Harnessing the power of technology


April 2, 2020 2:02PM

Through technology and innovation, Tennessee is doing its part to find a vaccine for COVID-19 thanks in part to Summit—the world’s most powerful supercomputer—located at the Oak Ridge National Laboratory. The Summit supercomputer, built by IBM, is part of the newly formed COVID-19 High Performance Computing Consortium (HPCC) which has academic institutions, federal laboratories, and tech companies coming together to solve this pandemic.

With the US Department of Energy easing its restrictions on the use of the Summit and other supercomputers, researchers can now run billions of calculations on how current compounds work on the coronavirus. Since the formation of the COVID-19 HPCC, Summit has discovered 77 compounds that can be effective against coronavirus, taking only a few days where an average computer would take months to run the same calculations.

Governments easing restrictions on these machines are not the only way computers can help solve this crisis. A step taken that required no government intervention was a program developed by a Stanford University Professor. The program allows unused space on individuals’ computers to be used as a “crowdsourced supercomputer”. Once downloaded, the program runs in the background of any personal computer, harnesses unused computing space, and with over 400,000 users, has made the program faster than the top seven supercomputers combined. Industry leaders like Google Cloud, IBM, Microsoft, and Amazon Web Services have also pledged millions of dollars in grants and free access to servers for researchers around the globe to use and hopefully discover treatments for the virus.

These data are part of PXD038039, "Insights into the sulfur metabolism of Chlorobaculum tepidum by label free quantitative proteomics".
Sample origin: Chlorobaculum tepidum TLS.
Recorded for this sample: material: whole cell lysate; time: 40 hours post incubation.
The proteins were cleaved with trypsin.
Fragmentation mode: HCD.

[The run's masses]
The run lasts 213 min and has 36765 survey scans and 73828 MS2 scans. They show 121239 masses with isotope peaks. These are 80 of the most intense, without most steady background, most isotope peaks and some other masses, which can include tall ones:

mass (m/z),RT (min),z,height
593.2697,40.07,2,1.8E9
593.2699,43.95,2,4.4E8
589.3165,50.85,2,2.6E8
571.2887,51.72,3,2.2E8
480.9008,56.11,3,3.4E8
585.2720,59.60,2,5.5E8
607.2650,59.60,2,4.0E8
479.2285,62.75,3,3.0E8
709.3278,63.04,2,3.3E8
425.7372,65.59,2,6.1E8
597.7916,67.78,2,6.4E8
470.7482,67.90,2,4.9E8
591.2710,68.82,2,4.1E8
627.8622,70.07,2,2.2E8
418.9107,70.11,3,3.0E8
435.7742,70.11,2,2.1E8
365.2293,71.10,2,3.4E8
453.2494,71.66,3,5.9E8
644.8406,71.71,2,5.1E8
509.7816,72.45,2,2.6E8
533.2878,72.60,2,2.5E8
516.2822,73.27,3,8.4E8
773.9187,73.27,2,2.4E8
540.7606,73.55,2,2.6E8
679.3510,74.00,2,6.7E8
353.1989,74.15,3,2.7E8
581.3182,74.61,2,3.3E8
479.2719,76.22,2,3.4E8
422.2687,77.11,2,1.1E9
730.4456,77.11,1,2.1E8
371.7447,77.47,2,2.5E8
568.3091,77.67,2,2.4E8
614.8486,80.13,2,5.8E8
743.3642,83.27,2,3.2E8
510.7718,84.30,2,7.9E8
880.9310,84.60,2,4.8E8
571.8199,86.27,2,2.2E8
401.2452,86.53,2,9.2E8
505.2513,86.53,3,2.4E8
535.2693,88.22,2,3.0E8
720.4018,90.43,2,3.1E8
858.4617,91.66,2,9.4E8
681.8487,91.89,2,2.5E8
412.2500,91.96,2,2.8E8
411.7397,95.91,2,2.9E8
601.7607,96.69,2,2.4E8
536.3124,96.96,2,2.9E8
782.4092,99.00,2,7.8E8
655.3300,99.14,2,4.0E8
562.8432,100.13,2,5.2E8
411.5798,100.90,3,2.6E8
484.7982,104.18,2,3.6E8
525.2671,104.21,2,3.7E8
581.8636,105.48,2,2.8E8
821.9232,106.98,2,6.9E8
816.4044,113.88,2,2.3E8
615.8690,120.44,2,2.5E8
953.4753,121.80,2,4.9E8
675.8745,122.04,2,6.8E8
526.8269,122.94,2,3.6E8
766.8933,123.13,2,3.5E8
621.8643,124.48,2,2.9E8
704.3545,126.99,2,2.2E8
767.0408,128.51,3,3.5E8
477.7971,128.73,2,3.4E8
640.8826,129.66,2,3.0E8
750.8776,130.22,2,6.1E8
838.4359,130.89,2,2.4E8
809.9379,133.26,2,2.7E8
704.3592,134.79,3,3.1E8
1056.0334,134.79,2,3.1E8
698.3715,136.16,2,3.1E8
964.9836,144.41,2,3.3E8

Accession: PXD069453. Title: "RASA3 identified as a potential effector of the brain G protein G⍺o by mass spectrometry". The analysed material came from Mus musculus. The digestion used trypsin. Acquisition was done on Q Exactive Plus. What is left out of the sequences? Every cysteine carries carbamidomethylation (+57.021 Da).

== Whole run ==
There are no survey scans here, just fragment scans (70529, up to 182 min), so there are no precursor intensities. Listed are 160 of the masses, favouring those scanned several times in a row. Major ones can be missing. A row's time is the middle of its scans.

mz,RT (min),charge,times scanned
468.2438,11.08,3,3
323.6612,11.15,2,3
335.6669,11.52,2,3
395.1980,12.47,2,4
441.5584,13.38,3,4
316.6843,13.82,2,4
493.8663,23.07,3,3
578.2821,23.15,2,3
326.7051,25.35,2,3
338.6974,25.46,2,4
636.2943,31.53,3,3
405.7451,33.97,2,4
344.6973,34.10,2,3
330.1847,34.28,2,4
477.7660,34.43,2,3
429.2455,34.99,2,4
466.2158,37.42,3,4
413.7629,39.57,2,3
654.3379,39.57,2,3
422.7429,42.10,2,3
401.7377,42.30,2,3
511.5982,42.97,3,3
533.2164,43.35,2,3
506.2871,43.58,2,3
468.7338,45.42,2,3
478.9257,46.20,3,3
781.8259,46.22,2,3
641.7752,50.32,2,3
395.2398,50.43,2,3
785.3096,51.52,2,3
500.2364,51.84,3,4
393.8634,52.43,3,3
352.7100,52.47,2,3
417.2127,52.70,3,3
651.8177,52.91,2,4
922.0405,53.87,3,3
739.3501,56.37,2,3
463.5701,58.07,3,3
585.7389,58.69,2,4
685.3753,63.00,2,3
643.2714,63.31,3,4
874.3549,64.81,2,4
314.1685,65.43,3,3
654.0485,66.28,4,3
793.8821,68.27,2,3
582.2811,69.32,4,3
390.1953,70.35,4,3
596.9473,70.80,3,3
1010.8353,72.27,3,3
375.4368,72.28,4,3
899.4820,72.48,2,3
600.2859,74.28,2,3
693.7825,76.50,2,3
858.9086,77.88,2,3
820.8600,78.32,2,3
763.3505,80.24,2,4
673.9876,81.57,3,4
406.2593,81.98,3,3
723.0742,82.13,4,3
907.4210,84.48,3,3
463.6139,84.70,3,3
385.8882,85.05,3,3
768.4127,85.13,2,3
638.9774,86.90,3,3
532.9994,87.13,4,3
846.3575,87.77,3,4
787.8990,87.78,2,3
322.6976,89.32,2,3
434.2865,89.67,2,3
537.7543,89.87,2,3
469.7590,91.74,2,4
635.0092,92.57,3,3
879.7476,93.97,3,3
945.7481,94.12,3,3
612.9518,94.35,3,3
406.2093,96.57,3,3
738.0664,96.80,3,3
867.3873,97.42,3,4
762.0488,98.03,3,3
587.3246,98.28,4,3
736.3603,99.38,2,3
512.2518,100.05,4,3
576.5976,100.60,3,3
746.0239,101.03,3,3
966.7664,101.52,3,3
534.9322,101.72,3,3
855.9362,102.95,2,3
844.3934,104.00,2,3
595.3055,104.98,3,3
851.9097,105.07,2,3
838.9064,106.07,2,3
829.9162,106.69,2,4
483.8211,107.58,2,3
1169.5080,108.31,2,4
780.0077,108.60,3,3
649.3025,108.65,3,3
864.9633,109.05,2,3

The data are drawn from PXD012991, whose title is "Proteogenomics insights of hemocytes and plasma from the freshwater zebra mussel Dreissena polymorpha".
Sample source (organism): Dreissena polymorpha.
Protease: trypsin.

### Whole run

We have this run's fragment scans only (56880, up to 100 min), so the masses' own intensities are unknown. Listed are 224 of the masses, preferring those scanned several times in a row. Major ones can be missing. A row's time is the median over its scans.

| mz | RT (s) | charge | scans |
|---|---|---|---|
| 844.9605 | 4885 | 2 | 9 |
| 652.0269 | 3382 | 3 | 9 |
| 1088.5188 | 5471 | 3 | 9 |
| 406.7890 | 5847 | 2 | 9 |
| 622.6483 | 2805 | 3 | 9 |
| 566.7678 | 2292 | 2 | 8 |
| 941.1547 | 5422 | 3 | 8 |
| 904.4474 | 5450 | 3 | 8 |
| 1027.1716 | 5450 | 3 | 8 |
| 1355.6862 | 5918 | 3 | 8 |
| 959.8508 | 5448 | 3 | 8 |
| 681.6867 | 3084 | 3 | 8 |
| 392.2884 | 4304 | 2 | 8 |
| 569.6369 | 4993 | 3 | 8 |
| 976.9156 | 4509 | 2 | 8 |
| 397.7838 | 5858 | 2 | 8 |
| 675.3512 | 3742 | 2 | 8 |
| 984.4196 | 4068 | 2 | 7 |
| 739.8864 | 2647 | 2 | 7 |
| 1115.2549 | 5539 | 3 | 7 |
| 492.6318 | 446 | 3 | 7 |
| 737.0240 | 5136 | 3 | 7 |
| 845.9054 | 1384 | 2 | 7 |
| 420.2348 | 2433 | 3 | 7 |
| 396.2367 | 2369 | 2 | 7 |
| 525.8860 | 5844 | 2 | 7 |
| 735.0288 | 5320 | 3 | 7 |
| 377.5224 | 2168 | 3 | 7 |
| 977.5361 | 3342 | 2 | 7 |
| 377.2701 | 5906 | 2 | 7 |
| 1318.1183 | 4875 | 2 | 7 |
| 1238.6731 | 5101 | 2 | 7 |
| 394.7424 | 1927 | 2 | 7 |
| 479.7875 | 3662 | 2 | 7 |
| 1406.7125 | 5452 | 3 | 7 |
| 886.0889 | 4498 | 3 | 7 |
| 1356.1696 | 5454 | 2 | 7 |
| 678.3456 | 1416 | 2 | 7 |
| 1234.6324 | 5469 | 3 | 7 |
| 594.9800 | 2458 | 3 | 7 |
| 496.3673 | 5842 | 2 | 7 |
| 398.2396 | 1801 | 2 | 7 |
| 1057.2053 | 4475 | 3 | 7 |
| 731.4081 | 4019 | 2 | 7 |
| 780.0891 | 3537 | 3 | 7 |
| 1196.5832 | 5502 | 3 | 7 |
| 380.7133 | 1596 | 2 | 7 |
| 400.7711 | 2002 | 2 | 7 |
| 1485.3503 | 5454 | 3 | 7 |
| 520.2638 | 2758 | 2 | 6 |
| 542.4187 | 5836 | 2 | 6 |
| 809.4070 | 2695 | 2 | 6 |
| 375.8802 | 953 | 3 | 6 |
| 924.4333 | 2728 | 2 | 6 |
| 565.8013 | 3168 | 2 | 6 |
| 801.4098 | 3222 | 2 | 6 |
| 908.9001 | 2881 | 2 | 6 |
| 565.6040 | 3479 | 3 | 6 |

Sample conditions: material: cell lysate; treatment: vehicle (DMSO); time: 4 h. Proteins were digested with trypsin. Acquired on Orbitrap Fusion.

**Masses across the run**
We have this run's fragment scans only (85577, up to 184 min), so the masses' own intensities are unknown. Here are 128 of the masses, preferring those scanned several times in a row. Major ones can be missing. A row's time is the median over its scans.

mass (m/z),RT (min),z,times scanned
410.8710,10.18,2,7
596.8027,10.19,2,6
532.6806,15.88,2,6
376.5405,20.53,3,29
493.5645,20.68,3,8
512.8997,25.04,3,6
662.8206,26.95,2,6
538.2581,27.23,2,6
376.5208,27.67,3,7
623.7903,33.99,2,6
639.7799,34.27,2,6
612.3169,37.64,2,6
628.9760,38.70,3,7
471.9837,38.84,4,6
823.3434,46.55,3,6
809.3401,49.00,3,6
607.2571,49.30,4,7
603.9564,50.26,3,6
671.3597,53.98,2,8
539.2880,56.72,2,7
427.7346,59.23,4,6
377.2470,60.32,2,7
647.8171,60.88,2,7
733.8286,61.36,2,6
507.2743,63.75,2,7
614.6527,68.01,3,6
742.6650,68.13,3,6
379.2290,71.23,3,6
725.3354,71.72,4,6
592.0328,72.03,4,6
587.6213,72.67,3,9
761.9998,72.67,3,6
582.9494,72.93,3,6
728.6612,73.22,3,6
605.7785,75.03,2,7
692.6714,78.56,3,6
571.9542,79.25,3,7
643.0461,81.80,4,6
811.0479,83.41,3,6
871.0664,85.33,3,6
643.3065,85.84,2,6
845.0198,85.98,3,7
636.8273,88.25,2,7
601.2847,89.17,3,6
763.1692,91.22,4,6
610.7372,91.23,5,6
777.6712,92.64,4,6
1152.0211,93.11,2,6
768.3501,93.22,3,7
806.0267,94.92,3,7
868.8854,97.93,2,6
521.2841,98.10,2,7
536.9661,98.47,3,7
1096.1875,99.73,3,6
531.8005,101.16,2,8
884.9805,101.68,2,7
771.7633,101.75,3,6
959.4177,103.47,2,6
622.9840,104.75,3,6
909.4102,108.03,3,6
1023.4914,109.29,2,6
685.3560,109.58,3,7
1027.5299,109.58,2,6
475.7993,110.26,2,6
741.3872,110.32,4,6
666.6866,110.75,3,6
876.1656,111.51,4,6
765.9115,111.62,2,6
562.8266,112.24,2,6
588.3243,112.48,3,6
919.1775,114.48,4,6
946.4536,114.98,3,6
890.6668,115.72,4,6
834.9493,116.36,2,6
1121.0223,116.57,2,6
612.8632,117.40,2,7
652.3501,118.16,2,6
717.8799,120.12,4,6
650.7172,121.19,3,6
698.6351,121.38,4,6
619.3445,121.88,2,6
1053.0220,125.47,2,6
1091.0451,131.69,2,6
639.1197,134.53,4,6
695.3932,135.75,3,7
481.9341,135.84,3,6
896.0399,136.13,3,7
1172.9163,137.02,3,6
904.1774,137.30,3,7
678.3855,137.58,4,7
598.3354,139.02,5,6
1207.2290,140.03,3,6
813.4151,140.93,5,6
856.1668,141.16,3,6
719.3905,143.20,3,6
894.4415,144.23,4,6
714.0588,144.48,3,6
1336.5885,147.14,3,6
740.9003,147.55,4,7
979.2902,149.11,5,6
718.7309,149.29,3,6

Whether the discovery of coronavirus treatments comes from crowdsourced supercomputers or industry leaders and removal of government restrictions, technological innovation will have played a major part in solving this problem. The best move forward once this crisis is behind us would not be to bring back or put in more government restrictions to computing and research, but to question why government restrictions were put there in the first place. The removal of these restrictions has shown how innovation can flourish and take up the task of finding a solution to this pandemic.

As the coronavirus pandemic continues to wreak havoc on the economy, the unprecedented actions to try and stop the spread of the virus has unleashed a new era of innovation in science and technology. Tennessee’s Summit and crowdsourced supercomputers—not big government—may be the answer to many of the world’s problems, now and in the future. COVID-19 has exposed how government red tape gets in the way of solutions and advancements. Just as we should regularly wash our hands, we should also regularly wash away bad government policies that stifle innovation and free market solutions.